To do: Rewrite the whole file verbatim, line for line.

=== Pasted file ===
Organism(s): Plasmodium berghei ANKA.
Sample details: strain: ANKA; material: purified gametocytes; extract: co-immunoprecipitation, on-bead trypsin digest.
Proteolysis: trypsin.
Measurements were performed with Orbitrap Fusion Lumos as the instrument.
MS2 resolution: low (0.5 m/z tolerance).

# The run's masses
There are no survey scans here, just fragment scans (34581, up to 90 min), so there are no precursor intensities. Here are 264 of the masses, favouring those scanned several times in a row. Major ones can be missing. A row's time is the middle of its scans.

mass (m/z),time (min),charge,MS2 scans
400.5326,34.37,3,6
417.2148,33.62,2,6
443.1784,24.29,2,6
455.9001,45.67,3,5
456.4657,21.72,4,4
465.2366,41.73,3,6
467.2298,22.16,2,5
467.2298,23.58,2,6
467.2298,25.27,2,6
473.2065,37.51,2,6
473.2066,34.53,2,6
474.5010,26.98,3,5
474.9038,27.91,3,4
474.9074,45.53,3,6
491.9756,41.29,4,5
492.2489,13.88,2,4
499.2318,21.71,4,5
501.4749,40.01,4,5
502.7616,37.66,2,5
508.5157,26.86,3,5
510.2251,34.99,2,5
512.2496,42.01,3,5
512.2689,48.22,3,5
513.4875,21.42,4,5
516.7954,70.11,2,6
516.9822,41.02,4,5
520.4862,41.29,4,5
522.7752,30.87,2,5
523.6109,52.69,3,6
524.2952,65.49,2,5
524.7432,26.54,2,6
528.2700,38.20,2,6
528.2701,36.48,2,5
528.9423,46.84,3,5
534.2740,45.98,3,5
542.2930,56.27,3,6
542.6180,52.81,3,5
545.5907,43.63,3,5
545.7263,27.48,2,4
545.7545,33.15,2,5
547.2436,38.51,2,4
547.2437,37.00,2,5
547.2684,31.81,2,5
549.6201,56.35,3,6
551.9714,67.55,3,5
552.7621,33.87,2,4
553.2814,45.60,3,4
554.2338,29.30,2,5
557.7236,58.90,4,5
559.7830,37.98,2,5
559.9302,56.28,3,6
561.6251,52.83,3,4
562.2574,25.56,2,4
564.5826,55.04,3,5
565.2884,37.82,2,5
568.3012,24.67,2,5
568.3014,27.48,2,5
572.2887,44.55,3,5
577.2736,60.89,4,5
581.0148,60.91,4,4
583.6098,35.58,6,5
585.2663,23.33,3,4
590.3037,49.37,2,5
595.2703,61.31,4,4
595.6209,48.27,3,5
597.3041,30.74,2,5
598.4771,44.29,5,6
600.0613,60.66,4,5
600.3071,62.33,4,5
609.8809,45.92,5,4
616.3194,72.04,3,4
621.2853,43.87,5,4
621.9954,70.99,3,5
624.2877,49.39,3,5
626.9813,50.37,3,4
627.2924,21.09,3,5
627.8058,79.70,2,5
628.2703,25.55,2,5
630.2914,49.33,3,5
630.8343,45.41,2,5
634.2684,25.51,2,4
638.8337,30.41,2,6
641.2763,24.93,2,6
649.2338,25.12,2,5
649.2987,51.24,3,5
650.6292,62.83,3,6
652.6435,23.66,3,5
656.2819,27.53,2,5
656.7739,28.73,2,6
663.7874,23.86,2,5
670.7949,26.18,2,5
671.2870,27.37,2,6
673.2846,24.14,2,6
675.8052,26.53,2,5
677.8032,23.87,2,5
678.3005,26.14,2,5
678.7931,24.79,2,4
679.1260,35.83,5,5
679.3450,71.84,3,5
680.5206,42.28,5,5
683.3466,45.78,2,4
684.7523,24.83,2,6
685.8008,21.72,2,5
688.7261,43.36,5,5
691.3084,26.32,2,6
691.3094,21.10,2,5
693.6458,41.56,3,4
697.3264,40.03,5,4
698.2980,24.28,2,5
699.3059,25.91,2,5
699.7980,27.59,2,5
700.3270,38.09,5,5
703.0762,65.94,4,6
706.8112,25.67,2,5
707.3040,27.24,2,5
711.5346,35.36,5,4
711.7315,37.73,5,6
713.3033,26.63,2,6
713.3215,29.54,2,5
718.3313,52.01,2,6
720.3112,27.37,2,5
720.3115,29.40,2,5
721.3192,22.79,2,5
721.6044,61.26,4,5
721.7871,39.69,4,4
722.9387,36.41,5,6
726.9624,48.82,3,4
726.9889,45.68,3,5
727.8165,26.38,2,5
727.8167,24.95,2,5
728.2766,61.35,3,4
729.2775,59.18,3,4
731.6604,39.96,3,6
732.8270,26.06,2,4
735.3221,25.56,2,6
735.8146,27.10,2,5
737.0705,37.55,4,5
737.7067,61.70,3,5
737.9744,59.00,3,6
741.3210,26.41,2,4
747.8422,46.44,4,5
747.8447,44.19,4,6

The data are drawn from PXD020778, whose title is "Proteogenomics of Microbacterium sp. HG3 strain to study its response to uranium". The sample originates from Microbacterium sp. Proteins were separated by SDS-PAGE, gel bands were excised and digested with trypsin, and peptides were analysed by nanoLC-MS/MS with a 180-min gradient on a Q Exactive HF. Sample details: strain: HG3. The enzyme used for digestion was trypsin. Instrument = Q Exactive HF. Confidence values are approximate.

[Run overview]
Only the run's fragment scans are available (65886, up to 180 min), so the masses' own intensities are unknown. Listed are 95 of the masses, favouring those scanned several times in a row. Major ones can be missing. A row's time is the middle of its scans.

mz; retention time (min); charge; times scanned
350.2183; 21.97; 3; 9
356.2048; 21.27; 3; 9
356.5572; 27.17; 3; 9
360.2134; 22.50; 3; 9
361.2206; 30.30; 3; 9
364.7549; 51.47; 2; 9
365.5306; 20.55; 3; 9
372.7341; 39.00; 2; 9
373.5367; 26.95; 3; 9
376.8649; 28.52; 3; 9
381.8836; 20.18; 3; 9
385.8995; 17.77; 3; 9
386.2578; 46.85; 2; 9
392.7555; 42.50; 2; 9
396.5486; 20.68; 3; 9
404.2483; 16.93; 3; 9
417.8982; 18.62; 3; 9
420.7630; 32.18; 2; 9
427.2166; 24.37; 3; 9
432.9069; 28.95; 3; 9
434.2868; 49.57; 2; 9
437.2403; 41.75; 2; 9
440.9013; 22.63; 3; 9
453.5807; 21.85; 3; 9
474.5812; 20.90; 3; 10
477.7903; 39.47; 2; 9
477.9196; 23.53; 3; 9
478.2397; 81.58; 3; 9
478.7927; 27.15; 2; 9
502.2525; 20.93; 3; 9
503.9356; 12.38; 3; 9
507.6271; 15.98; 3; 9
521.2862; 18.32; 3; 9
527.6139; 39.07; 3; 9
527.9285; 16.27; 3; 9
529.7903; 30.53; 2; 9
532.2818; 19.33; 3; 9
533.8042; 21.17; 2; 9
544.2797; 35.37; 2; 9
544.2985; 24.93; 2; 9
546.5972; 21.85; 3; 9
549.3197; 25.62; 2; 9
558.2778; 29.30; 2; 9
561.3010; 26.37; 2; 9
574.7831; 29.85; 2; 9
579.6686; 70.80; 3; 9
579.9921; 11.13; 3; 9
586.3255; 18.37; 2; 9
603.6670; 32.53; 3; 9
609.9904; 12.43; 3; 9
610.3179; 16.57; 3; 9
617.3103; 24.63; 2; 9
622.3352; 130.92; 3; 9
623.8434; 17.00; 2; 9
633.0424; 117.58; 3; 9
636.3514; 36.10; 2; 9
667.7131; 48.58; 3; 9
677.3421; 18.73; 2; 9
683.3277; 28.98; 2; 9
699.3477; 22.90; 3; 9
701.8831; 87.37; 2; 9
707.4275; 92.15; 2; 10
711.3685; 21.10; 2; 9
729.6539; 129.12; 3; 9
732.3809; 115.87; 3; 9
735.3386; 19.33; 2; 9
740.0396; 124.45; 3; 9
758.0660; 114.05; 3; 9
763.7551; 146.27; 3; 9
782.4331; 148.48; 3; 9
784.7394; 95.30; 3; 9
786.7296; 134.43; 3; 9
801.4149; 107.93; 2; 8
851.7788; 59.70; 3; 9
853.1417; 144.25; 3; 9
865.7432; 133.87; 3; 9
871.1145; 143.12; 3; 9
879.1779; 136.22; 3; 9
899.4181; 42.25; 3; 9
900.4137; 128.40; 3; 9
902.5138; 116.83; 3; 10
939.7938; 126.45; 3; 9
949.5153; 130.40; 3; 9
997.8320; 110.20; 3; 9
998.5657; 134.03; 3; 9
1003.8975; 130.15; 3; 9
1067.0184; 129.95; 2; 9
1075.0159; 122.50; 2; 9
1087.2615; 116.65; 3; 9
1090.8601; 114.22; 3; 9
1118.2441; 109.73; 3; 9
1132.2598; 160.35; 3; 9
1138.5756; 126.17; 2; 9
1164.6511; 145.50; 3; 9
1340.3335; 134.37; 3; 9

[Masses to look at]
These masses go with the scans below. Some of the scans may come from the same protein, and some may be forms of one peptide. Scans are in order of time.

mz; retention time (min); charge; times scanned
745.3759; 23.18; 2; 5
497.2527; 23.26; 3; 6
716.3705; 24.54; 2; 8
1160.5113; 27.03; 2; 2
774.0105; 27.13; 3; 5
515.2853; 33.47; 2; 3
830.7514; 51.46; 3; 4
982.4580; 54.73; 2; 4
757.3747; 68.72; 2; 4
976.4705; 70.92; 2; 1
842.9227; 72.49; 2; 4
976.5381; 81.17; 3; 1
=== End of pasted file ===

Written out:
Organism(s): Plasmodium berghei ANKA.
Sample details: strain: ANKA; material: purified gametocytes; extract: co-immunoprecipitation, on-bead trypsin digest.
Proteolysis: trypsin.
Measurements were performed with Orbitrap Fusion Lumos as the instrument.
MS2 resolution: low (0.5 m/z tolerance).

# The run's masses
There are no survey scans here, just fragment scans (34581, up to 90 min), so there are no precursor intensities. Here are 264 of the masses, favouring those scanned several times in a row. Major ones can be missing. A row's time is the middle of its scans.

mass (m/z),time (min),charge,MS2 scans
400.5326,34.37,3,6
417.2148,33.62,2,6
443.1784,24.29,2,6
455.9001,45.67,3,5
456.4657,21.72,4,4
465.2366,41.73,3,6
467.2298,22.16,2,5
467.2298,23.58,2,6
467.2298,25.27,2,6
473.2065,37.51,2,6
473.2066,34.53,2,6
474.5010,26.98,3,5
474.9038,27.91,3,4
474.9074,45.53,3,6
491.9756,41.29,4,5
492.2489,13.88,2,4
499.2318,21.71,4,5
501.4749,40.01,4,5
502.7616,37.66,2,5
508.5157,26.86,3,5
510.2251,34.99,2,5
512.2496,42.01,3,5
512.2689,48.22,3,5
513.4875,21.42,4,5
516.7954,70.11,2,6
516.9822,41.02,4,5
520.4862,41.29,4,5
522.7752,30.87,2,5
523.6109,52.69,3,6
524.2952,65.49,2,5
524.7432,26.54,2,6
528.2700,38.20,2,6
528.2701,36.48,2,5
528.9423,46.84,3,5
534.2740,45.98,3,5
542.2930,56.27,3,6
542.6180,52.81,3,5
545.5907,43.63,3,5
545.7263,27.48,2,4
545.7545,33.15,2,5
547.2436,38.51,2,4
547.2437,37.00,2,5
547.2684,31.81,2,5
549.6201,56.35,3,6
551.9714,67.55,3,5
552.7621,33.87,2,4
553.2814,45.60,3,4
554.2338,29.30,2,5
557.7236,58.90,4,5
559.7830,37.98,2,5
559.9302,56.28,3,6
561.6251,52.83,3,4
562.2574,25.56,2,4
564.5826,55.04,3,5
565.2884,37.82,2,5
568.3012,24.67,2,5
568.3014,27.48,2,5
572.2887,44.55,3,5
577.2736,60.89,4,5
581.0148,60.91,4,4
583.6098,35.58,6,5
585.2663,23.33,3,4
590.3037,49.37,2,5
595.2703,61.31,4,4
595.6209,48.27,3,5
597.3041,30.74,2,5
598.4771,44.29,5,6
600.0613,60.66,4,5
600.3071,62.33,4,5
609.8809,45.92,5,4
616.3194,72.04,3,4
621.2853,43.87,5,4
621.9954,70.99,3,5
624.2877,49.39,3,5
626.9813,50.37,3,4
627.2924,21.09,3,5
627.8058,79.70,2,5
628.2703,25.55,2,5
630.2914,49.33,3,5
630.8343,45.41,2,5
634.2684,25.51,2,4
638.8337,30.41,2,6
641.2763,24.93,2,6
649.2338,25.12,2,5
649.2987,51.24,3,5
650.6292,62.83,3,6
652.6435,23.66,3,5
656.2819,27.53,2,5
656.7739,28.73,2,6
663.7874,23.86,2,5
670.7949,26.18,2,5
671.2870,27.37,2,6
673.2846,24.14,2,6
675.8052,26.53,2,5
677.8032,23.87,2,5
678.3005,26.14,2,5
678.7931,24.79,2,4
679.1260,35.83,5,5
679.3450,71.84,3,5
680.5206,42.28,5,5
683.3466,45.78,2,4
684.7523,24.83,2,6
685.8008,21.72,2,5
688.7261,43.36,5,5
691.3084,26.32,2,6
691.3094,21.10,2,5
693.6458,41.56,3,4
697.3264,40.03,5,4
698.2980,24.28,2,5
699.3059,25.91,2,5
699.7980,27.59,2,5
700.3270,38.09,5,5
703.0762,65.94,4,6
706.8112,25.67,2,5
707.3040,27.24,2,5
711.5346,35.36,5,4
711.7315,37.73,5,6
713.3033,26.63,2,6
713.3215,29.54,2,5
718.3313,52.01,2,6
720.3112,27.37,2,5
720.3115,29.40,2,5
721.3192,22.79,2,5
721.6044,61.26,4,5
721.7871,39.69,4,4
722.9387,36.41,5,6
726.9624,48.82,3,4
726.9889,45.68,3,5
727.8165,26.38,2,5
727.8167,24.95,2,5
728.2766,61.35,3,4
729.2775,59.18,3,4
731.6604,39.96,3,6
732.8270,26.06,2,4
735.3221,25.56,2,6
735.8146,27.10,2,5
737.0705,37.55,4,5
737.7067,61.70,3,5
737.9744,59.00,3,6
741.3210,26.41,2,4
747.8422,46.44,4,5
747.8447,44.19,4,6

The data are drawn from PXD020778, whose title is "Proteogenomics of Microbacterium sp. HG3 strain to study its response to uranium". The sample originates from Microbacterium sp. Proteins were separated by SDS-PAGE, gel bands were excised and digested with trypsin, and peptides were analysed by nanoLC-MS/MS with a 180-min gradient on a Q Exactive HF. Sample details: strain: HG3. The enzyme used for digestion was trypsin. Instrument = Q Exactive HF. Confidence values are approximate.

[Run overview]
Only the run's fragment scans are available (65886, up to 180 min), so the masses' own intensities are unknown. Listed are 95 of the masses, favouring those scanned several times in a row. Major ones can be missing. A row's time is the middle of its scans.

mz; retention time (min); charge; times scanned
350.2183; 21.97; 3; 9
356.2048; 21.27; 3; 9
356.5572; 27.17; 3; 9
360.2134; 22.50; 3; 9
361.2206; 30.30; 3; 9
364.7549; 51.47; 2; 9
365.5306; 20.55; 3; 9
372.7341; 39.00; 2; 9
373.5367; 26.95; 3; 9
376.8649; 28.52; 3; 9
381.8836; 20.18; 3; 9
385.8995; 17.77; 3; 9
386.2578; 46.85; 2; 9
392.7555; 42.50; 2; 9
396.5486; 20.68; 3; 9
404.2483; 16.93; 3; 9
417.8982; 18.62; 3; 9
420.7630; 32.18; 2; 9
427.2166; 24.37; 3; 9
432.9069; 28.95; 3; 9
434.2868; 49.57; 2; 9
437.2403; 41.75; 2; 9
440.9013; 22.63; 3; 9
453.5807; 21.85; 3; 9
474.5812; 20.90; 3; 10
477.7903; 39.47; 2; 9
477.9196; 23.53; 3; 9
478.2397; 81.58; 3; 9
478.7927; 27.15; 2; 9
502.2525; 20.93; 3; 9
503.9356; 12.38; 3; 9
507.6271; 15.98; 3; 9
521.2862; 18.32; 3; 9
527.6139; 39.07; 3; 9
527.9285; 16.27; 3; 9
529.7903; 30.53; 2; 9
532.2818; 19.33; 3; 9
533.8042; 21.17; 2; 9
544.2797; 35.37; 2; 9
544.2985; 24.93; 2; 9
546.5972; 21.85; 3; 9
549.3197; 25.62; 2; 9
558.2778; 29.30; 2; 9
561.3010; 26.37; 2; 9
574.7831; 29.85; 2; 9
579.6686; 70.80; 3; 9
579.9921; 11.13; 3; 9
586.3255; 18.37; 2; 9
603.6670; 32.53; 3; 9
609.9904; 12.43; 3; 9
610.3179; 16.57; 3; 9
617.3103; 24.63; 2; 9
622.3352; 130.92; 3; 9
623.8434; 17.00; 2; 9
633.0424; 117.58; 3; 9
636.3514; 36.10; 2; 9
667.7131; 48.58; 3; 9
677.3421; 18.73; 2; 9
683.3277; 28.98; 2; 9
699.3477; 22.90; 3; 9
701.8831; 87.37; 2; 9
707.4275; 92.15; 2; 10
711.3685; 21.10; 2; 9
729.6539; 129.12; 3; 9
732.3809; 115.87; 3; 9
735.3386; 19.33; 2; 9
740.0396; 124.45; 3; 9
758.0660; 114.05; 3; 9
763.7551; 146.27; 3; 9
782.4331; 148.48; 3; 9
784.7394; 95.30; 3; 9
786.7296; 134.43; 3; 9
801.4149; 107.93; 2; 8
851.7788; 59.70; 3; 9
853.1417; 144.25; 3; 9
865.7432; 133.87; 3; 9
871.1145; 143.12; 3; 9
879.1779; 136.22; 3; 9
899.4181; 42.25; 3; 9
900.4137; 128.40; 3; 9
902.5138; 116.83; 3; 10
939.7938; 126.45; 3; 9
949.5153; 130.40; 3; 9
997.8320; 110.20; 3; 9
998.5657; 134.03; 3; 9
1003.8975; 130.15; 3; 9
1067.0184; 129.95; 2; 9
1075.0159; 122.50; 2; 9
1087.2615; 116.65; 3; 9
1090.8601; 114.22; 3; 9
1118.2441; 109.73; 3; 9
1132.2598; 160.35; 3; 9
1138.5756; 126.17; 2; 9
1164.6511; 145.50; 3; 9
1340.3335; 134.37; 3; 9

[Masses to look at]
These masses go with the scans below. Some of the scans may come from the same protein, and some may be forms of one peptide. Scans are in order of time.

mz; retention time (min); charge; times scanned
745.3759; 23.18; 2; 5
497.2527; 23.26; 3; 6
716.3705; 24.54; 2; 8
1160.5113; 27.03; 2; 2
774.0105; 27.13; 3; 5
515.2853; 33.47; 2; 3
830.7514; 51.46; 3; 4
982.4580; 54.73; 2; 4
757.3747; 68.72; 2; 4
976.4705; 70.92; 2; 1
842.9227; 72.49; 2; 4
976.5381; 81.17; 3; 1